If you live in an region where the trees drop their leaves in the fall, you’ll have noticed something.
Some species of trees are quick to cast off their leaves once the weather turns colder. In my area, the mountain ash trees are always the first to be denuded of leaves in October.
Other trees seem more reluctant to give up their leafy attire, holding on stubbornly until the frost and the wind finally make them release their grip. In my backyard, an old sugar maple is usually the laggard.
The most notorious holdouts, however, are immature beech trees. They retain their dried leaves through the whole winter, only dropping them when the new growth of spring finally forces the old leaves off the branches.
We can be a bit like young beech trees, too, I think.
We may hold on too long to something that isn’t working, despite evidence that we should let it go.
Or we may cling to a dream that is clearly unrealistic, even though God is trying to nudge us in a different direction.
Sometimes God is telling us that it’s time to turn over a new leaf, so to speak. He wants us to cast off outmoded ways of thinking and let go of unproductive ways of doing things.
He wants us to make room for Him to do something new in our lives.
“For I am about to do something new. See, I have already begun! Do you not see it?” (Isaiah 43:19a NLT)
The beginning of a new year is a perfect time to take stock of our lives. In so doing, we may find that God is telling us that it’s time to do some things a bit differently than in the past.
I’m reminded of the famous section of Ecclesiastes 3 (which formed the basis for the lyrics of the song “Turn, Turn, Turn” in the 1960s):
“To everything there is a season,
and a time for every purpose under heaven:
a time to be born and a time to die,
a time to plant and a time to uproot,
a time to kill and a time to heal,
a time to break down and a time to build,
a time to weep and a time to laugh,
a time to mourn and a time to dance,
a time to cast away stones and a time to gather stones together,
a time to embrace and a time to refrain from embracing,
a time to search and a time to count as lost,
a time to keep and a time to discard,
a time to tear and a time to mend,
a time to be silent and a time to speak,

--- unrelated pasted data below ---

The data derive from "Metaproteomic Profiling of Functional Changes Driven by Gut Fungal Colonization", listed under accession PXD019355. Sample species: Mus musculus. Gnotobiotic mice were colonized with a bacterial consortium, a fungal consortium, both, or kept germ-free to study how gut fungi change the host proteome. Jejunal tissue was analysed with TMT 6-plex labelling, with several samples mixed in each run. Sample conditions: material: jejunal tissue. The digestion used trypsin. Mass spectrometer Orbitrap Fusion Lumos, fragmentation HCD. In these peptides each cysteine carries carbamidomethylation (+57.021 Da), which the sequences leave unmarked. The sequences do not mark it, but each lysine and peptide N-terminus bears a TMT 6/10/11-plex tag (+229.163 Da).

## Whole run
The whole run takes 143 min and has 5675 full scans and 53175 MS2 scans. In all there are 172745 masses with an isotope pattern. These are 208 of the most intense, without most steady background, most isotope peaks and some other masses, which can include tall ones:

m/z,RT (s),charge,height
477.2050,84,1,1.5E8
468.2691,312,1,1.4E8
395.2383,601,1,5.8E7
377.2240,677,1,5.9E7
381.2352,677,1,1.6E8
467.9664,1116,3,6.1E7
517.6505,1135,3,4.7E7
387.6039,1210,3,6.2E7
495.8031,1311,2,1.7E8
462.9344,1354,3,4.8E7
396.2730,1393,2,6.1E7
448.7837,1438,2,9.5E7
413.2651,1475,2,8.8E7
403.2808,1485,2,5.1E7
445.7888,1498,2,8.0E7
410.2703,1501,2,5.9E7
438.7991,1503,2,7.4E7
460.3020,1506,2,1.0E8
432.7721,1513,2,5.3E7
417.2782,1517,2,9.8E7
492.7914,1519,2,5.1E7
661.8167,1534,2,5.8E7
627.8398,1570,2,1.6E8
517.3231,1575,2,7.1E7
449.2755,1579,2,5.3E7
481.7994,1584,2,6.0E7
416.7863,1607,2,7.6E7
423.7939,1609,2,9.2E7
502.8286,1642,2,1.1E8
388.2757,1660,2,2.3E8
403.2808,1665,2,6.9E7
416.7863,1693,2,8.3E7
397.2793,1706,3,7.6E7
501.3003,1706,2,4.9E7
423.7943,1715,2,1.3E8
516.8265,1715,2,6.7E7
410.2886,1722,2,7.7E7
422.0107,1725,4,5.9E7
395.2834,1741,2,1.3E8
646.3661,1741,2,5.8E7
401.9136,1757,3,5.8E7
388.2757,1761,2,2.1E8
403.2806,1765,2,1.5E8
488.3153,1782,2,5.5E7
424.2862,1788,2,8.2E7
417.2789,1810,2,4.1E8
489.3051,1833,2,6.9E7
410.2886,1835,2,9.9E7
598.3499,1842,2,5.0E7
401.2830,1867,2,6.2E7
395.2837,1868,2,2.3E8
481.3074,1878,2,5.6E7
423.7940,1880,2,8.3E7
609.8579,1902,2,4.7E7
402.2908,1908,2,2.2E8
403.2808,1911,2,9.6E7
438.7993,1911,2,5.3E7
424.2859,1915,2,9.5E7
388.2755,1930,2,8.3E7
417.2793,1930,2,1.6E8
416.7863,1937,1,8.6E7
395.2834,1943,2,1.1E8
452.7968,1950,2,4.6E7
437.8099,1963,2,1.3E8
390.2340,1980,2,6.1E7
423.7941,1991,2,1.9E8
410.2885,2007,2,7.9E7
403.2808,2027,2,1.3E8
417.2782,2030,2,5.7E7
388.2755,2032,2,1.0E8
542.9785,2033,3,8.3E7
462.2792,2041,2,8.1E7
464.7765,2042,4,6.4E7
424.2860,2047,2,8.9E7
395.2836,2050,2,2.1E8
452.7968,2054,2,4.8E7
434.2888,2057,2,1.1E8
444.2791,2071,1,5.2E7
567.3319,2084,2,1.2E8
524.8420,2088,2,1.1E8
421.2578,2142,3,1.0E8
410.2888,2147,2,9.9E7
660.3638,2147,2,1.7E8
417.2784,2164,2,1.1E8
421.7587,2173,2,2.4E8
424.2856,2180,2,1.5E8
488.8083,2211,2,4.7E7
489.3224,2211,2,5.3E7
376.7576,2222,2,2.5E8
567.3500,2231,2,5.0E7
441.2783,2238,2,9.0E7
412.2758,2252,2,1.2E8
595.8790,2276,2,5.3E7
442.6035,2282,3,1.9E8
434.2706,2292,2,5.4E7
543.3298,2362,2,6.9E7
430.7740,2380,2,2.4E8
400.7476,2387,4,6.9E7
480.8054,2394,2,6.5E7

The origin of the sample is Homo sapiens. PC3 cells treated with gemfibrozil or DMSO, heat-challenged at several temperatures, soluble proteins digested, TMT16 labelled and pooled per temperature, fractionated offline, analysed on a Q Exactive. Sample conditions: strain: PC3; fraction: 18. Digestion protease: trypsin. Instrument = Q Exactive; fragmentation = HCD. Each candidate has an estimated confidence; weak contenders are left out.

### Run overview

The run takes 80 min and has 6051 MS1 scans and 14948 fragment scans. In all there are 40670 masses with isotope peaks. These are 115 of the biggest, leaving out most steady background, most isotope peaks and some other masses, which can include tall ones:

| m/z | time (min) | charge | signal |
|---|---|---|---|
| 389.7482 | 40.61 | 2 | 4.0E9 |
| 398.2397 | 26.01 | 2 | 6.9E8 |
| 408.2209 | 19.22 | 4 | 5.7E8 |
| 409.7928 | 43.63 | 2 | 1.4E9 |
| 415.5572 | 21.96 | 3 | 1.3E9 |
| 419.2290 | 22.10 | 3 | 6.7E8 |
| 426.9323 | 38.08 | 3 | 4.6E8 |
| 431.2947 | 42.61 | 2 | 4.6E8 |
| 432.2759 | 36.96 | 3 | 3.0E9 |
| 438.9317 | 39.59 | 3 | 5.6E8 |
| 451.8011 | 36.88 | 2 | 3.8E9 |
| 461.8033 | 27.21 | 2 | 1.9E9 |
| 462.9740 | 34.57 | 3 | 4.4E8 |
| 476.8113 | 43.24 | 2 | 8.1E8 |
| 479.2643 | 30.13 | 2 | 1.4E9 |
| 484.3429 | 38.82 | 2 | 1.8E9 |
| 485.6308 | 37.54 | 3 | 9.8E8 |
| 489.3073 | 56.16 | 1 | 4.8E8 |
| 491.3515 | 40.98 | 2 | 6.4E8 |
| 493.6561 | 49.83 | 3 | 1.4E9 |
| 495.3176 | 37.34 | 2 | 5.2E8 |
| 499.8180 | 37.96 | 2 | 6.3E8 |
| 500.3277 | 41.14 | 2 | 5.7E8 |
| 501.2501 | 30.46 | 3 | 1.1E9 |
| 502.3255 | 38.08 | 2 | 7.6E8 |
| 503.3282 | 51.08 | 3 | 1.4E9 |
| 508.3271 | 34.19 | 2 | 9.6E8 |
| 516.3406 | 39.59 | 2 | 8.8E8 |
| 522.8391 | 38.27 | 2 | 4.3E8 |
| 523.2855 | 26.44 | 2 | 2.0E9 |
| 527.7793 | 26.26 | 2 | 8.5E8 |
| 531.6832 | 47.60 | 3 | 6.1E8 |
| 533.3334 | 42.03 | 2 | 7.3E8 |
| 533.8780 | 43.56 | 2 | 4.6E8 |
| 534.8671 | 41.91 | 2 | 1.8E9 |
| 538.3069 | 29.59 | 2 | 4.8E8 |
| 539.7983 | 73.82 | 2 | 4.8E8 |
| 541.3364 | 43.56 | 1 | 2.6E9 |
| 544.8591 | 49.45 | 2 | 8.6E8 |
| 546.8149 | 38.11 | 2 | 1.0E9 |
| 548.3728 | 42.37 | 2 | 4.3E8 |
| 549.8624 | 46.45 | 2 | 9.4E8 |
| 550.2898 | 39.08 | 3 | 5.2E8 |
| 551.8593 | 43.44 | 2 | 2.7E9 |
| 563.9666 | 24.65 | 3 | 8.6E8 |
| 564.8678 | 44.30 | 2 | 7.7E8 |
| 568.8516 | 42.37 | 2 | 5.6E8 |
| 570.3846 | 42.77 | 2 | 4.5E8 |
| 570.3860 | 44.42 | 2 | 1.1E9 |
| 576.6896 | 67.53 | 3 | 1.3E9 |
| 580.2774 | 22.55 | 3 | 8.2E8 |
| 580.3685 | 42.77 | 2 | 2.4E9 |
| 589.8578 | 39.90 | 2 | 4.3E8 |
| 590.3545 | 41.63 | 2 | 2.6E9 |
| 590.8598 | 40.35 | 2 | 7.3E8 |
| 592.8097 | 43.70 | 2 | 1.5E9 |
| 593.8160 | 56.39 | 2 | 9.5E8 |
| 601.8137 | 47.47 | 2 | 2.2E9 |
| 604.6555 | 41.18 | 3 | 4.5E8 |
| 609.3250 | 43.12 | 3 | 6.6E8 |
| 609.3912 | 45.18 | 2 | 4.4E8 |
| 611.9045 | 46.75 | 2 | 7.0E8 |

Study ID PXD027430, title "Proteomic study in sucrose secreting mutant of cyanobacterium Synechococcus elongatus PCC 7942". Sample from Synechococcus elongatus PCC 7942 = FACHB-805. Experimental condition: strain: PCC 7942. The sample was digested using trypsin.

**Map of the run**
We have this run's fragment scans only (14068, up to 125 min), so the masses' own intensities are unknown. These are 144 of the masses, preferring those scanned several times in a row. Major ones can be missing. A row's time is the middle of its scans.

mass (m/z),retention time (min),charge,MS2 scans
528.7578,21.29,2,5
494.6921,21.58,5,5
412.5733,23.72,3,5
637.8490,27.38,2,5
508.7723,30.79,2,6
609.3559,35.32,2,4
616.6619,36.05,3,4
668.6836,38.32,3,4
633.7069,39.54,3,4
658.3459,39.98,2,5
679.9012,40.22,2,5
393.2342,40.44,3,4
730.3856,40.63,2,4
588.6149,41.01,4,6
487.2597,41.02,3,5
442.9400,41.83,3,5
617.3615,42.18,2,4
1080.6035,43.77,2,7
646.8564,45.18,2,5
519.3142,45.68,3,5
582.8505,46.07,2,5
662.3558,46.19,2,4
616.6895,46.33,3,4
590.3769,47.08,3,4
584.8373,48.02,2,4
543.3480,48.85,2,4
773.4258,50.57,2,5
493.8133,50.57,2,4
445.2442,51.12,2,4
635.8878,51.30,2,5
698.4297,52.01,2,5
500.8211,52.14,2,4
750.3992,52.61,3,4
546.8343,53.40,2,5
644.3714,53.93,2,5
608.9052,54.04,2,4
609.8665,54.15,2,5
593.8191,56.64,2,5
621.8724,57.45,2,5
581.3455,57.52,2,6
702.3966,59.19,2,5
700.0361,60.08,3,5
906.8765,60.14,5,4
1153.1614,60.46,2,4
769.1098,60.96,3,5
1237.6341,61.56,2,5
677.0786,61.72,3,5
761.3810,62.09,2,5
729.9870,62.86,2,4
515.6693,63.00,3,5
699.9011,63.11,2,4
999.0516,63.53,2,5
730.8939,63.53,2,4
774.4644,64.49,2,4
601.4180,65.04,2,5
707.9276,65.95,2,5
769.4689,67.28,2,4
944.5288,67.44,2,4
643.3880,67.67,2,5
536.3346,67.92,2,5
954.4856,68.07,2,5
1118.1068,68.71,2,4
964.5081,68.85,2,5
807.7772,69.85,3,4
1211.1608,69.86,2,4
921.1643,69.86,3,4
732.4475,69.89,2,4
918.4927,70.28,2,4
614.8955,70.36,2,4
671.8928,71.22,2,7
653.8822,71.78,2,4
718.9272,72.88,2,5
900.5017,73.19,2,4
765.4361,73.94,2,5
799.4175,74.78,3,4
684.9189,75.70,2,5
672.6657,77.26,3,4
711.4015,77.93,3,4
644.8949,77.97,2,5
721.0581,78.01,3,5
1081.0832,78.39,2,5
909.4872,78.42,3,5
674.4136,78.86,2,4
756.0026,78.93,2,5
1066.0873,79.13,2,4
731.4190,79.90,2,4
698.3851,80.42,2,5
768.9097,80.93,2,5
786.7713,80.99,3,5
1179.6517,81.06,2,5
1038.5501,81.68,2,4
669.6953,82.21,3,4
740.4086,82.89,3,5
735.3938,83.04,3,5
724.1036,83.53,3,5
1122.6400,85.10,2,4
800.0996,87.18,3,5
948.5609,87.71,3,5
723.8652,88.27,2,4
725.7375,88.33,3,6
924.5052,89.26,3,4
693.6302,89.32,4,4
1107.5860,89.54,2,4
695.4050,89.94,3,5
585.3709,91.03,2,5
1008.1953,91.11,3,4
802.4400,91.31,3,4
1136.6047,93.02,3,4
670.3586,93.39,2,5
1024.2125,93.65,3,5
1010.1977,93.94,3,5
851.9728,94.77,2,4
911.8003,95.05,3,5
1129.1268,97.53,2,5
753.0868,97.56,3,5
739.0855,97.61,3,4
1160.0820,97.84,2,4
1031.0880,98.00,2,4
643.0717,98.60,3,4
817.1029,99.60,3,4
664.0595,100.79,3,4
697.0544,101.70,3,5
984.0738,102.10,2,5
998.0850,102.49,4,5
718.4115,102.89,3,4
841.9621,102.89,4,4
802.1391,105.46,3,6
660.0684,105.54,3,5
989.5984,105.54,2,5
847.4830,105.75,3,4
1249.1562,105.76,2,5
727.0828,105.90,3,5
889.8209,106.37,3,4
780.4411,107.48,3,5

a time to love and a time to hate,
a time for war and a time for peace.”
During this COVID season, we’ve certainly had to endure a “time to refrain from embracing,” haven’t we!
But I’d like to focus especially on verse 6, which says that there’s a right time to look for something, and a right time to consider it lost. There’s a right time to hold on and another to let go.
I think we’ve all lost something during the past year, haven’t we? Whether it’s a job, our hopes and expectations, or the semblance of a normal life, we’ve all had to count some things as lost in 2020.
But I think 2021 is the time to put past disappointments behind us and see what new things God has in store. No matter what we endured during the past year, God can restore us spiritually, emotionally, and physically.
God can build on the “stump” of the old year and infuse new growth into your life. He isn’t limited by what you’ve lost. Let’s stop clinging to a past “normal” which we might not be able to duplicate exactly in future.
Instead, let go and step forward with God into a new season of your life.
“But I focus on this one thing: Forgetting the past and looking forward to what lies ahead, I press on to reach the end of the race and receive the heavenly prize for which God, through Christ Jesus, is calling us.” (Philippians 3:13a-14 NLT)
Take a lesson from the trees: in order to make room for new growth, sometimes you have to turn over a new leaf!
© 2021 Lori J. Cartmell. All rights reserved.